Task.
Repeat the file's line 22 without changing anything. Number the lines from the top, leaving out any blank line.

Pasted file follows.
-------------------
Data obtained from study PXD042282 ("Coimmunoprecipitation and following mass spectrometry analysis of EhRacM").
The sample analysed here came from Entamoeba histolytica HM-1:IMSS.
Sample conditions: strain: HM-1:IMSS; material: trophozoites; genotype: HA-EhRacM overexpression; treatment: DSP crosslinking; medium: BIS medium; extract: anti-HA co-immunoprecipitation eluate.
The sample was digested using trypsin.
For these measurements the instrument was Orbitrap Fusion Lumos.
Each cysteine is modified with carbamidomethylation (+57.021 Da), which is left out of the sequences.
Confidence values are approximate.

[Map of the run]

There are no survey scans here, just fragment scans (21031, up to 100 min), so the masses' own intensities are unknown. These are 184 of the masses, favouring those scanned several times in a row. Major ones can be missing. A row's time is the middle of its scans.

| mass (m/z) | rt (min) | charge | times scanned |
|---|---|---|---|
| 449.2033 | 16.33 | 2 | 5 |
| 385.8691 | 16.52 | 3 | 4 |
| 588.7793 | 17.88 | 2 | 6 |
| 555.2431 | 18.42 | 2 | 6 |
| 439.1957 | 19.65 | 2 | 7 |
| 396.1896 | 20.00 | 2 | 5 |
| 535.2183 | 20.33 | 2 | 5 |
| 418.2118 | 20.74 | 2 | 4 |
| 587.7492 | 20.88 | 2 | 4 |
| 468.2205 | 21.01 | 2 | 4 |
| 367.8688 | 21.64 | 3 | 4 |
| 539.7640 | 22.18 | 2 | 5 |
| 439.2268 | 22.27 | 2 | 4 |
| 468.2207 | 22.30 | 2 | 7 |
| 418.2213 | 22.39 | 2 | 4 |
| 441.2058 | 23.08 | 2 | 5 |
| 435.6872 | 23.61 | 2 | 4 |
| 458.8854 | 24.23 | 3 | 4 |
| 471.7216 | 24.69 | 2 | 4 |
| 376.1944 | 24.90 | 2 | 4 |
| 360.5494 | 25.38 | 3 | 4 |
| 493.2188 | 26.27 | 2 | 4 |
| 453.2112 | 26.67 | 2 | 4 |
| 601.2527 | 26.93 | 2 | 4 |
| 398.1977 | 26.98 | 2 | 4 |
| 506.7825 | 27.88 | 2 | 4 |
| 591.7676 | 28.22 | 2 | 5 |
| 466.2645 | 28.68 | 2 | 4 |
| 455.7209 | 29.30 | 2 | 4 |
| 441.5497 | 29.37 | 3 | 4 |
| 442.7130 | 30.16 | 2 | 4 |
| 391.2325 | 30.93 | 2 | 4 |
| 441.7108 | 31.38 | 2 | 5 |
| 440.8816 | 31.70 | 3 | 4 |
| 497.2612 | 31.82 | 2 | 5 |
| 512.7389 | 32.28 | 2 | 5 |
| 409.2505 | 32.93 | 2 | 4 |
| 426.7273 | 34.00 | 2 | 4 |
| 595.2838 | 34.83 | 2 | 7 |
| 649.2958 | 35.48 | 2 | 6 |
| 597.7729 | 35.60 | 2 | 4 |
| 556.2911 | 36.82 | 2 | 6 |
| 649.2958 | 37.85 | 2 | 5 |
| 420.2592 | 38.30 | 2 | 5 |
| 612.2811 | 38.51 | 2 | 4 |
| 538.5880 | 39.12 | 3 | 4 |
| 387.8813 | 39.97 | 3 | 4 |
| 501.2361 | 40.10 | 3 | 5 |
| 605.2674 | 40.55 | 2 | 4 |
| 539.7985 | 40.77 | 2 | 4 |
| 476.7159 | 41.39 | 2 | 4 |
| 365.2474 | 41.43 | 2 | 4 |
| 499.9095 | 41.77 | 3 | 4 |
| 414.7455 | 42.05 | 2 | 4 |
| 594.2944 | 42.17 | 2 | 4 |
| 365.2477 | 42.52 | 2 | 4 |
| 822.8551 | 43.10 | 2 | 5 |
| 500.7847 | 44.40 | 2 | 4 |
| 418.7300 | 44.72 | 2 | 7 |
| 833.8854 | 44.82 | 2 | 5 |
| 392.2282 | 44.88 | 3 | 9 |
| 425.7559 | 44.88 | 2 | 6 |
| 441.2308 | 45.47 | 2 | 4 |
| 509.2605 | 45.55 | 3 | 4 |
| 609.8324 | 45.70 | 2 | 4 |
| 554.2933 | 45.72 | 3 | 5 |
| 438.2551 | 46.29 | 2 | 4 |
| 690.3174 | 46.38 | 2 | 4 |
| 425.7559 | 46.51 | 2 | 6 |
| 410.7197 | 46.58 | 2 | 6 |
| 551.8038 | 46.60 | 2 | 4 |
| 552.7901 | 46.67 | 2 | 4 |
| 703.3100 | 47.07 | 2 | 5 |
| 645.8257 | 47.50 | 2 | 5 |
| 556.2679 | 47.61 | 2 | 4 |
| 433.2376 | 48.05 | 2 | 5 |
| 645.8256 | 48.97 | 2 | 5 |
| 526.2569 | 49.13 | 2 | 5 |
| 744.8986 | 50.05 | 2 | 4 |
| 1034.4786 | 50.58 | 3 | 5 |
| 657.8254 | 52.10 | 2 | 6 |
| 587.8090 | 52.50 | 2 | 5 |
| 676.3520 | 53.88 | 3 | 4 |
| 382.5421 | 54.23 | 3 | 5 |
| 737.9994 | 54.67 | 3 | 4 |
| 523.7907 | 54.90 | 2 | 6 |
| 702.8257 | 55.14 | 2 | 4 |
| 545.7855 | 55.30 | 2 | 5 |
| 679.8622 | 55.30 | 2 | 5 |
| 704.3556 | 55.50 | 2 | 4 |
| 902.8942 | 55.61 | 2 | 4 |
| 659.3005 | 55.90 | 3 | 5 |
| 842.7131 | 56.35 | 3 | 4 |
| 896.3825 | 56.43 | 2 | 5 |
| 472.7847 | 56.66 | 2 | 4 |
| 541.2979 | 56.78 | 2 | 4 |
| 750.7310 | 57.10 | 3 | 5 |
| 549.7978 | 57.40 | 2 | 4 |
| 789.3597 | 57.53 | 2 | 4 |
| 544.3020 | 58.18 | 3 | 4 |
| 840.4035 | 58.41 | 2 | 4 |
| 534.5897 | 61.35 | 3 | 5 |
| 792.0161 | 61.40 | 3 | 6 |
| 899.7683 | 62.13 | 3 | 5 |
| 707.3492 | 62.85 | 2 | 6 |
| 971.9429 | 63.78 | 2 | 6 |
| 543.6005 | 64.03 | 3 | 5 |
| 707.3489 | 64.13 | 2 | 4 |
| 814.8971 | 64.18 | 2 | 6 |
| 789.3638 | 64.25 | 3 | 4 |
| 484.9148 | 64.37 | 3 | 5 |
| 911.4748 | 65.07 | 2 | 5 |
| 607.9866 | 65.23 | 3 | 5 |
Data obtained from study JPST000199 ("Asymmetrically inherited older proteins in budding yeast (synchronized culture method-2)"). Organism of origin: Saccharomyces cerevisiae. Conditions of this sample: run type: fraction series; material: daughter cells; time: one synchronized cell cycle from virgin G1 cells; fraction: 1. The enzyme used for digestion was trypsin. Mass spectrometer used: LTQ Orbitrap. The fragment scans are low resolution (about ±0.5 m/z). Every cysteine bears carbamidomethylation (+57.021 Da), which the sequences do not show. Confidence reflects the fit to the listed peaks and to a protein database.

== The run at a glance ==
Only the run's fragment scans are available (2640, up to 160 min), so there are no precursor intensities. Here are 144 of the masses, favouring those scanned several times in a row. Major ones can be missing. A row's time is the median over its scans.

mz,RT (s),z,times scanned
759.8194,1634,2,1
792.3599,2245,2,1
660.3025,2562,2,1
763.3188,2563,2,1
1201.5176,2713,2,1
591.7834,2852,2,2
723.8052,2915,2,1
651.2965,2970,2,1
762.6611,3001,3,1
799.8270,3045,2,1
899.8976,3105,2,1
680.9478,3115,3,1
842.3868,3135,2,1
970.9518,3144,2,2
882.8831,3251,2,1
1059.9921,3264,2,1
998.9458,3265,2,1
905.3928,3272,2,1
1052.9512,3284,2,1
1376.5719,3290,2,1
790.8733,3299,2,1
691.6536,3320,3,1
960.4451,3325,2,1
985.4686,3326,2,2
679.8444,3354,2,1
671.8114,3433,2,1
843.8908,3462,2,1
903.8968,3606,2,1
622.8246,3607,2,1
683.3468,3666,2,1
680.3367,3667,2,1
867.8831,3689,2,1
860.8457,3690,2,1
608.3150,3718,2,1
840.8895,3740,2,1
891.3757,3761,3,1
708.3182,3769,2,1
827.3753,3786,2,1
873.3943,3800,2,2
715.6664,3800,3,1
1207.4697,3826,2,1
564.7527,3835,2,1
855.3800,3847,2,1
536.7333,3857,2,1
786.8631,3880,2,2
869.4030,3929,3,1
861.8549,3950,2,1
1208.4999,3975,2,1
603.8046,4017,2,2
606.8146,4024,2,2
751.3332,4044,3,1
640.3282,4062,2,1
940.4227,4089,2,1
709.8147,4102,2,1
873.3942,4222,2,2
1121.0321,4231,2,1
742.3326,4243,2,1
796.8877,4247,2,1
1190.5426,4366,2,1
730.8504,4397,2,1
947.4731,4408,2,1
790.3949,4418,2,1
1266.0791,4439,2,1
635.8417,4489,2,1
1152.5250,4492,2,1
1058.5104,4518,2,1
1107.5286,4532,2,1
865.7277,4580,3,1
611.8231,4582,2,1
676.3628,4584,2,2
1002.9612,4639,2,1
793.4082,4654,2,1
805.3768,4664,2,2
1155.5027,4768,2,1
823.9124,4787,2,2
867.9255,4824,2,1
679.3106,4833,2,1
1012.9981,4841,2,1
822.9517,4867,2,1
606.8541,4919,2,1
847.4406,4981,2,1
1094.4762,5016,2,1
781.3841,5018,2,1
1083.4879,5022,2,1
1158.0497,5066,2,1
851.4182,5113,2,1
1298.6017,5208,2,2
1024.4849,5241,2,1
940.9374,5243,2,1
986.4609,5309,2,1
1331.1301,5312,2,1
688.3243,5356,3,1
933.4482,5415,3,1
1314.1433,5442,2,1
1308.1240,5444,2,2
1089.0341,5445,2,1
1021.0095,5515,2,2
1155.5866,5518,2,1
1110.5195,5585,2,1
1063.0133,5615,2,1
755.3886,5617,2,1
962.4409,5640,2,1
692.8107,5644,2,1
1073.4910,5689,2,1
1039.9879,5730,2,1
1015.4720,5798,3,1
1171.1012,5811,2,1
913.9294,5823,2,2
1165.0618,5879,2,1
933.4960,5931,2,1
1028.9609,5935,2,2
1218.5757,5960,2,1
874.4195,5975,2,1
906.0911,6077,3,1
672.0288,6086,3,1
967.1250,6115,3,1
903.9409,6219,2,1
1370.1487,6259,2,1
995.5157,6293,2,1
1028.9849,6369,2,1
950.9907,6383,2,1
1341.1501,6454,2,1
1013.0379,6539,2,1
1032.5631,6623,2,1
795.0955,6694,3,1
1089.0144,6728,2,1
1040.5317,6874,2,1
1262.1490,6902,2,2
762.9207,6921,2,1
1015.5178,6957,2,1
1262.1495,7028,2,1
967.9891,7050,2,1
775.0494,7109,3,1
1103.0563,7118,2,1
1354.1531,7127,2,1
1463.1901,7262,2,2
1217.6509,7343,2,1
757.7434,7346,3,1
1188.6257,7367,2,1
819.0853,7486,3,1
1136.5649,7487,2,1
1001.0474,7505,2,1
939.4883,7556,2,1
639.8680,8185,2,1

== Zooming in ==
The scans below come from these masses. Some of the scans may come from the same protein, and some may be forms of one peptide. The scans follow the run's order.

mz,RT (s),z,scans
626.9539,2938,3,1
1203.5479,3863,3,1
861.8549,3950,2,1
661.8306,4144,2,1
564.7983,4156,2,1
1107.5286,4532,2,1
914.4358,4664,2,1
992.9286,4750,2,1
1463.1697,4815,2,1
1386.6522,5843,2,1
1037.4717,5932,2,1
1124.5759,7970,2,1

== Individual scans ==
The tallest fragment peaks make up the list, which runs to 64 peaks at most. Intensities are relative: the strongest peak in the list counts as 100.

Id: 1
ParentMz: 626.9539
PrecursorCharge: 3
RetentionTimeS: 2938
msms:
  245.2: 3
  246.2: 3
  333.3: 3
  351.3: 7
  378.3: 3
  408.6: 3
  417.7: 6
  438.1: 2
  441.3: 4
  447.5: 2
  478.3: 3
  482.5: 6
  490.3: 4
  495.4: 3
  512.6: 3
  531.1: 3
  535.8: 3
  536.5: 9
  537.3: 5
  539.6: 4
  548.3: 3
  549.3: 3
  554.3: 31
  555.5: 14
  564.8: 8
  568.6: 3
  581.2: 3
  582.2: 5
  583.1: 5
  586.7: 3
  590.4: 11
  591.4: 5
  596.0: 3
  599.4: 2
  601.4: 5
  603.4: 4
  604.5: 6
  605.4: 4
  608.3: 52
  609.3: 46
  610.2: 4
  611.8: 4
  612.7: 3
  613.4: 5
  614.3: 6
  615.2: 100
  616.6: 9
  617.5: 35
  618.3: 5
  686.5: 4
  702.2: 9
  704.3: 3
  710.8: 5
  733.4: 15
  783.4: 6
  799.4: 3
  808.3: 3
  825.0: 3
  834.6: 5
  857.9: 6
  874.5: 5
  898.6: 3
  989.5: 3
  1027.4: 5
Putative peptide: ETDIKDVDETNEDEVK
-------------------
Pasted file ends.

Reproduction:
| 367.8688 | 21.64 | 3 | 4 |